ARA Conference 2018 – Sarah Wilcock

I applied for the ARA Section for New Professionals bursary pretty sure in the knowledge that there would be many more worthy applicants than me. So when I was successful in attaining the one day bursary I was absolutely delighted, thank you ARA! I was going to my first conference. Now which day should I choose? This was not an easy task as all three days boasted some fantastic speakers. Oral history has come up within my day job at Perth & Kinross Archive on several occasions over the past couple of years and I was very keen to hear Caroline Mulligan, Alistair Bell and Sarah-Joy Maddeaux speaking on the subject. Equally my work with the archive volunteers would have benefitted from hearing Tamara Thornhill and Heather Forbes. Volunteers are often the unsung heroes of archives and engaging with them and encouraging them is of great benefit to us. But, in the end, it was Michelle Caswell, the Mass Observation Archive: Beyond Boxes and Stephanie Neild of the Leonard Cheshire Disability Archives that drove me to choose the Thursday session. I settled on this day, and these speakers in particular, because collecting for communities was not something I had much prior knowledge of. To any prospective bursary applicants and conference attendees that cannot manage to the full event I would say take this opportunity to hear something different, to try something new and I’m very glad I did.

The speakers did not disappoint. Michelle Caswell was inspiring in her keynote address where she called us to be active rather than passive in our collecting of community archives. We, as archivists, need to stand up for the power and importance of these collections. To help break down barriers to archives and to help minority groups ‘take back the narrative’. Tamsin Bookey of Tower Hamlets Local History Library & Archives gave further thought to how this might be achieved. She stressed that we need to facilitate and support communities to do their own collecting and not make the presumption that they wish us to do it on their behalf. They must set the terms and take the lead. We need to work harder to break down those barriers that keep people and their collections out of archives. In the work that I do as an archivist there are no barriers to access. I can relate to the majority of the collections in our care as they were created by my ethnic ancestors. I can walk into the strong room and take anything off the shelf without having to rely on another human being to facilitate this for me. So to stop and consider the perspective of someone else who does not have the privileged role that I do was pretty eye-opening.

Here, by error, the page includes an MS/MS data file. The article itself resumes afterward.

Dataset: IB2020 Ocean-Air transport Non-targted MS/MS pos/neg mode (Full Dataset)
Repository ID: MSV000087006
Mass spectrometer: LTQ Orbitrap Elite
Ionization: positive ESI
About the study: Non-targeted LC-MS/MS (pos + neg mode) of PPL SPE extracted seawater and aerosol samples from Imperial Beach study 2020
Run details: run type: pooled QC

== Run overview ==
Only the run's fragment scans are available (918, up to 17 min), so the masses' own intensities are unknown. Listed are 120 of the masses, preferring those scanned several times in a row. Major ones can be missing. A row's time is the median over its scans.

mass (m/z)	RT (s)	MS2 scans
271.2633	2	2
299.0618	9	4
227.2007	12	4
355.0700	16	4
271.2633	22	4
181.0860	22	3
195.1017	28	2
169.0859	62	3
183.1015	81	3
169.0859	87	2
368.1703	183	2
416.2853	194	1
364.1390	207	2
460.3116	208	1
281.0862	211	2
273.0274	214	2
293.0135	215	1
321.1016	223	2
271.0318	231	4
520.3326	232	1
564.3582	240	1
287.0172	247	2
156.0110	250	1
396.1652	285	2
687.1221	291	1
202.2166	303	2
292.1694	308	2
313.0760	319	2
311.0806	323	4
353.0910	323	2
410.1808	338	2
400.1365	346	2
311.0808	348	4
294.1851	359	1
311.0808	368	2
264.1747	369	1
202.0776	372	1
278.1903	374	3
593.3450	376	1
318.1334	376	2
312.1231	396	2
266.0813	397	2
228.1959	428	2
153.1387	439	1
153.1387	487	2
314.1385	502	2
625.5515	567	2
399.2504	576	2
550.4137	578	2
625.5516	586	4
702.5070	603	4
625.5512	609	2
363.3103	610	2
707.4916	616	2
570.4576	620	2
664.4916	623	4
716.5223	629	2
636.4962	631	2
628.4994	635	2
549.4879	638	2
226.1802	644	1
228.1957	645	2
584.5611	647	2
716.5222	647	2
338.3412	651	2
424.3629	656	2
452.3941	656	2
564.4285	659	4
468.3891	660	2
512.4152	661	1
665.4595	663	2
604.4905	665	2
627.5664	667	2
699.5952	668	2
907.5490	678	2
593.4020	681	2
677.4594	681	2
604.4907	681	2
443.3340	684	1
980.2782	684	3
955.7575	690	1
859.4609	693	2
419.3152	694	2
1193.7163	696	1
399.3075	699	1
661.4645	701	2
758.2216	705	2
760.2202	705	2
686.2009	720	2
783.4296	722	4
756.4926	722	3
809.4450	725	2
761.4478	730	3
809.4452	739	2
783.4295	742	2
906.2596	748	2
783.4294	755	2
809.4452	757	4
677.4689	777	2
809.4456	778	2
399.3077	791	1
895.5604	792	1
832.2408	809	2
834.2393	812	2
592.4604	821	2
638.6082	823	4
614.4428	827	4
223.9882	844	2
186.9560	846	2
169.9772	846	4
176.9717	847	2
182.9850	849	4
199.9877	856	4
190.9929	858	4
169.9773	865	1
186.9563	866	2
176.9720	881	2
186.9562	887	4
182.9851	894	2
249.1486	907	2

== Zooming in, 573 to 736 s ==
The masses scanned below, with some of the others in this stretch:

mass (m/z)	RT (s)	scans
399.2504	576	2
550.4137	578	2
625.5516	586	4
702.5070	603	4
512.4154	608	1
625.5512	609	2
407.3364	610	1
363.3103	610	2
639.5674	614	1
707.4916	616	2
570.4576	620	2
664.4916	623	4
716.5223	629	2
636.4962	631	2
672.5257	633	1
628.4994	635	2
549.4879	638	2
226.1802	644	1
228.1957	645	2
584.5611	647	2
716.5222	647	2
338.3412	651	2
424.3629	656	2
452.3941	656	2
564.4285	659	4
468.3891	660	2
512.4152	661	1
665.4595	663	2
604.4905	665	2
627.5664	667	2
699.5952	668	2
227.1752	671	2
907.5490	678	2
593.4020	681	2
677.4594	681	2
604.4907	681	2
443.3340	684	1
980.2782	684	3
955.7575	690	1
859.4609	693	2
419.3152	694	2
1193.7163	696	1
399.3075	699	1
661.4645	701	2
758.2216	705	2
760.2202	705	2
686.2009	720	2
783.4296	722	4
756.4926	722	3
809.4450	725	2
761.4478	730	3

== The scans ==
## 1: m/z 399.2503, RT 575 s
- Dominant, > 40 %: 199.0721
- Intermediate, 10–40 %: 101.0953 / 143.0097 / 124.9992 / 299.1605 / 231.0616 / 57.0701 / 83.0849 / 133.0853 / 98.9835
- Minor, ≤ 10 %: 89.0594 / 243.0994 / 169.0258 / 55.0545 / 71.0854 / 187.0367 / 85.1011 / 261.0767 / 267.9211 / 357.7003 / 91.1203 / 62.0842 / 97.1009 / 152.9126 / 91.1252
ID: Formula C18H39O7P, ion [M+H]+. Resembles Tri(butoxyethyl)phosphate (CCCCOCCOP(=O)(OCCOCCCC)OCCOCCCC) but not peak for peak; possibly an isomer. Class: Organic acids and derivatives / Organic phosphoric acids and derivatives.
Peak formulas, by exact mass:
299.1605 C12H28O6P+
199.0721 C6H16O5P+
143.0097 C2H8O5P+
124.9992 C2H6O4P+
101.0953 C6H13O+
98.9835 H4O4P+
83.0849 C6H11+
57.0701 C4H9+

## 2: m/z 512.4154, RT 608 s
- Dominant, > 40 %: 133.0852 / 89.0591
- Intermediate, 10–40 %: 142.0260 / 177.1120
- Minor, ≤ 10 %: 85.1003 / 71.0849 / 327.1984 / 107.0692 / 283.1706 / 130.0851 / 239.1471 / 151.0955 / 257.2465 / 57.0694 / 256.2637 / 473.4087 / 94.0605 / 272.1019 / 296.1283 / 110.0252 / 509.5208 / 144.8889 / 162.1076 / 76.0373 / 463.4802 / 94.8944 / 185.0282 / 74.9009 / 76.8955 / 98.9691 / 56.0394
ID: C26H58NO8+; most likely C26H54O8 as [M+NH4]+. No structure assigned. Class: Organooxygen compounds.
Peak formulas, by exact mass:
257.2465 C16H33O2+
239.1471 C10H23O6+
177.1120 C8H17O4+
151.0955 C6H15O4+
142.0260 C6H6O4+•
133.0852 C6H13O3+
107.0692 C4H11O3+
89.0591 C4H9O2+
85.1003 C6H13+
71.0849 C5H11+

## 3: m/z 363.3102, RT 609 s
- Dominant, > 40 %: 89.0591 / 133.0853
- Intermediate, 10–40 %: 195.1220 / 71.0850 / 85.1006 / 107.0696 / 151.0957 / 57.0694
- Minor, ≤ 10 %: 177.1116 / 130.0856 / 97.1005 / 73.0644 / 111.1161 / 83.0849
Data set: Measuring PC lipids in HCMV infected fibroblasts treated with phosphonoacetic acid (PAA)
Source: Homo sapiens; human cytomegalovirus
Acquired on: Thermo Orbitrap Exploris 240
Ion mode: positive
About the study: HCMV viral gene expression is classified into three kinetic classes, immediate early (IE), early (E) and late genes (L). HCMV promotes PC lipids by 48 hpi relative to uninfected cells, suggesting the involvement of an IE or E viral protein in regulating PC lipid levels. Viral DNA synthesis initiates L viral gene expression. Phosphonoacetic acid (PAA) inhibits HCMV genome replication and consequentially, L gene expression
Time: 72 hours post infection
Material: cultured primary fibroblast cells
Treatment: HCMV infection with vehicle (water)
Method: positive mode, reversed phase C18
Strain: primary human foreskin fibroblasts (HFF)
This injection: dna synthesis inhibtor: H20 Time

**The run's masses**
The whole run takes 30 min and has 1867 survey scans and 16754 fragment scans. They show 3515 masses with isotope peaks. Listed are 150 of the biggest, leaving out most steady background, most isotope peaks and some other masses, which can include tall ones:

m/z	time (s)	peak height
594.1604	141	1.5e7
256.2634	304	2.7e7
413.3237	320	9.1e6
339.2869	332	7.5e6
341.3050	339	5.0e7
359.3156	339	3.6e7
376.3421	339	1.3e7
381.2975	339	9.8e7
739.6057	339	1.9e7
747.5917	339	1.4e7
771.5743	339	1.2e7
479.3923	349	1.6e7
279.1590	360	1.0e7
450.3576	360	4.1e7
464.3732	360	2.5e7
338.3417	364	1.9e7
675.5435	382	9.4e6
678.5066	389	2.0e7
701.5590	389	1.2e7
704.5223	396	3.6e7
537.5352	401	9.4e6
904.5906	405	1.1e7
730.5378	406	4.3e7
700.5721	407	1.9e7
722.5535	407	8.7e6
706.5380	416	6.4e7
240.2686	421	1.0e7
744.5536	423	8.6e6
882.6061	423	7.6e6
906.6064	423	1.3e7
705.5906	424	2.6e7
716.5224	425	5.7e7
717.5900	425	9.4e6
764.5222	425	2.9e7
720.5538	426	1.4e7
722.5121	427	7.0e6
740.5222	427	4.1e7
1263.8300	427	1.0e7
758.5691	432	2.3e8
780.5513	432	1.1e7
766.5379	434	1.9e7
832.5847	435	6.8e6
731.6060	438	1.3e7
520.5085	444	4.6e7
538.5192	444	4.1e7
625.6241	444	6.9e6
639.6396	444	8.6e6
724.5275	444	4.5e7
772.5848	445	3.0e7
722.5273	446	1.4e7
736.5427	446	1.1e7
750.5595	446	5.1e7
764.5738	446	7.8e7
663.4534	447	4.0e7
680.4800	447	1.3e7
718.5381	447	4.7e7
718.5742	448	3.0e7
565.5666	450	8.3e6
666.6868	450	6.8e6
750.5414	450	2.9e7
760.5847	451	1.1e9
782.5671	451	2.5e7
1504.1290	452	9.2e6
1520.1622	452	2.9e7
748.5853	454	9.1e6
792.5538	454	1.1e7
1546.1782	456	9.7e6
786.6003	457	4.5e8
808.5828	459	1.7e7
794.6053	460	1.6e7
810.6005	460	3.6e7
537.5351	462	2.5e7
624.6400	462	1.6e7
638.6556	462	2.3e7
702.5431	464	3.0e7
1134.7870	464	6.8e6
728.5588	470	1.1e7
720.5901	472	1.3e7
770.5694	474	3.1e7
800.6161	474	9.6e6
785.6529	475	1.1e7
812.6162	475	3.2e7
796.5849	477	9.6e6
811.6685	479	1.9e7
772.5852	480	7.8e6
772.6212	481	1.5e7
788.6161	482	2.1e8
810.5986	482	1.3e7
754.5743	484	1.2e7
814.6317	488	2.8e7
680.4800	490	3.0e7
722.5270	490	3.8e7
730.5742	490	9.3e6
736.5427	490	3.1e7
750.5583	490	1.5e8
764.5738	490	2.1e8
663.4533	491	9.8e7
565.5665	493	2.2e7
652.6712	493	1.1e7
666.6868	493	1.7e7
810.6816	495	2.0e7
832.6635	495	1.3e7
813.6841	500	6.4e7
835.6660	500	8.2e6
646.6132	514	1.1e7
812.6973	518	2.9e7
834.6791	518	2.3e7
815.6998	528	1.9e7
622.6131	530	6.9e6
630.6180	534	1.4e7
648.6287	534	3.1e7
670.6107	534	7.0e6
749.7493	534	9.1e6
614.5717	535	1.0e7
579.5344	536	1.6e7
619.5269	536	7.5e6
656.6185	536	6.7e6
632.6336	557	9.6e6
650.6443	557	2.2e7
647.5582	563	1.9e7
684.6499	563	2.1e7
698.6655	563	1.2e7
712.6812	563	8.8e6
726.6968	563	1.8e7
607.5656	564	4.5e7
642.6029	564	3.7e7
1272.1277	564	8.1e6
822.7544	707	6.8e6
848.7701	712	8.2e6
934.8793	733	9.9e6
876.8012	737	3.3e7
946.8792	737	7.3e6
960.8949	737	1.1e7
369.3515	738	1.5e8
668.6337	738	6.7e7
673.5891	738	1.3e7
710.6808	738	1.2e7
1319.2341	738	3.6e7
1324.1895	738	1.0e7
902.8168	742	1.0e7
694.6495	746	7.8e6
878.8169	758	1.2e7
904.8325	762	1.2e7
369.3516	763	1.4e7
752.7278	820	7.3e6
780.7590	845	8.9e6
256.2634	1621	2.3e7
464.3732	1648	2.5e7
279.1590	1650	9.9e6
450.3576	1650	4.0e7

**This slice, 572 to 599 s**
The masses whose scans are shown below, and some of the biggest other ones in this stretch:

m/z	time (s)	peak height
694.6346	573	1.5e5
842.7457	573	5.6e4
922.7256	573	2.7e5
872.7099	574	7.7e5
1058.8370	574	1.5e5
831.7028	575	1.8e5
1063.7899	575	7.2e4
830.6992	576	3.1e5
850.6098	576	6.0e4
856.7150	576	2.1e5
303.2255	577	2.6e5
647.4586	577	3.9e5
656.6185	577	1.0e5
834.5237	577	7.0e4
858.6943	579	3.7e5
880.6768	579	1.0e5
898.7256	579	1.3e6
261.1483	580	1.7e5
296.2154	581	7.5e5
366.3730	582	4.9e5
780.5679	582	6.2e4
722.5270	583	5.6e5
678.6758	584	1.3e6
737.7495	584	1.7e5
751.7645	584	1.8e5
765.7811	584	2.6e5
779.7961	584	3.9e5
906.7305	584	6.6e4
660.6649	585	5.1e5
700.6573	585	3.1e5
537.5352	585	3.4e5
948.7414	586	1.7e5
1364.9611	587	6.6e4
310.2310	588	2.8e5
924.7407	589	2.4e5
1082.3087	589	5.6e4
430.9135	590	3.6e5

White supremacy in archives
‘Identifying and dismantling white supremacy in archives’ poster by Gracen Brilmyer, referenced in Michelle Caswell’s keynote.

While I was inspired by these two speakers I was absolutely fascinated by the work of the Mass Observation Archive: Beyond Boxes and Leonard Cheshire Disability Archives projects. Here were two projects that were an absolute testament to the fact that you can take the archives to the people. Listening to Anthony McCoubrey demonstrate the success that the project had had working with HMP Lewes was fantastic. Stephanie Nield went one step further with a video presentation of the Leonard Cheshire Rewind project, which saw the creation of a whole new oral history collection from service users, staff and volunteers. (If you are interested to hear these you will find them at But these speakers didn’t just stand up and give an account of what they had done, they shared practical advice and the challenges they faced and how these were overcome or worked around.

Leonard Cheshire Rewind oral histories
Oral histories created as part of the Leonard Cheshire Rewind project.

An important part of the day which cannot be overlooked was the ice cream. Thank you Bruynzeel! I would say, however, that ice cream is perhaps not the best treat to have when you are networking. You are faced with the awkward dilemma of trying to converse with your peers and fellow colleagues while trying to either avoid an ice cream moustache or watching it melt down your hand.

If you ever have the opportunity to attend the ARA conference, don’t hesitate, go! I won’t deny that, for me, it was a bit overwhelming and I was exhausted by the end of it, having absorbed so much information. I did, however, leave Glasgow with a renewed sense of purpose that I want to be one of those who help to facilitate change. We still have so much work to do to break down the barriers that are preventing so many people from using archives and records. Since conference I have made changes in the way that I present archives to people through my outreach work. Steering away from trying to impress people with the really interesting and unique records we hold and putting much more emphasis on how the records can be accessed and how the records represent everyday people with everyday lives and interests.

Sarah Wilcock, Perth & Kinross Archive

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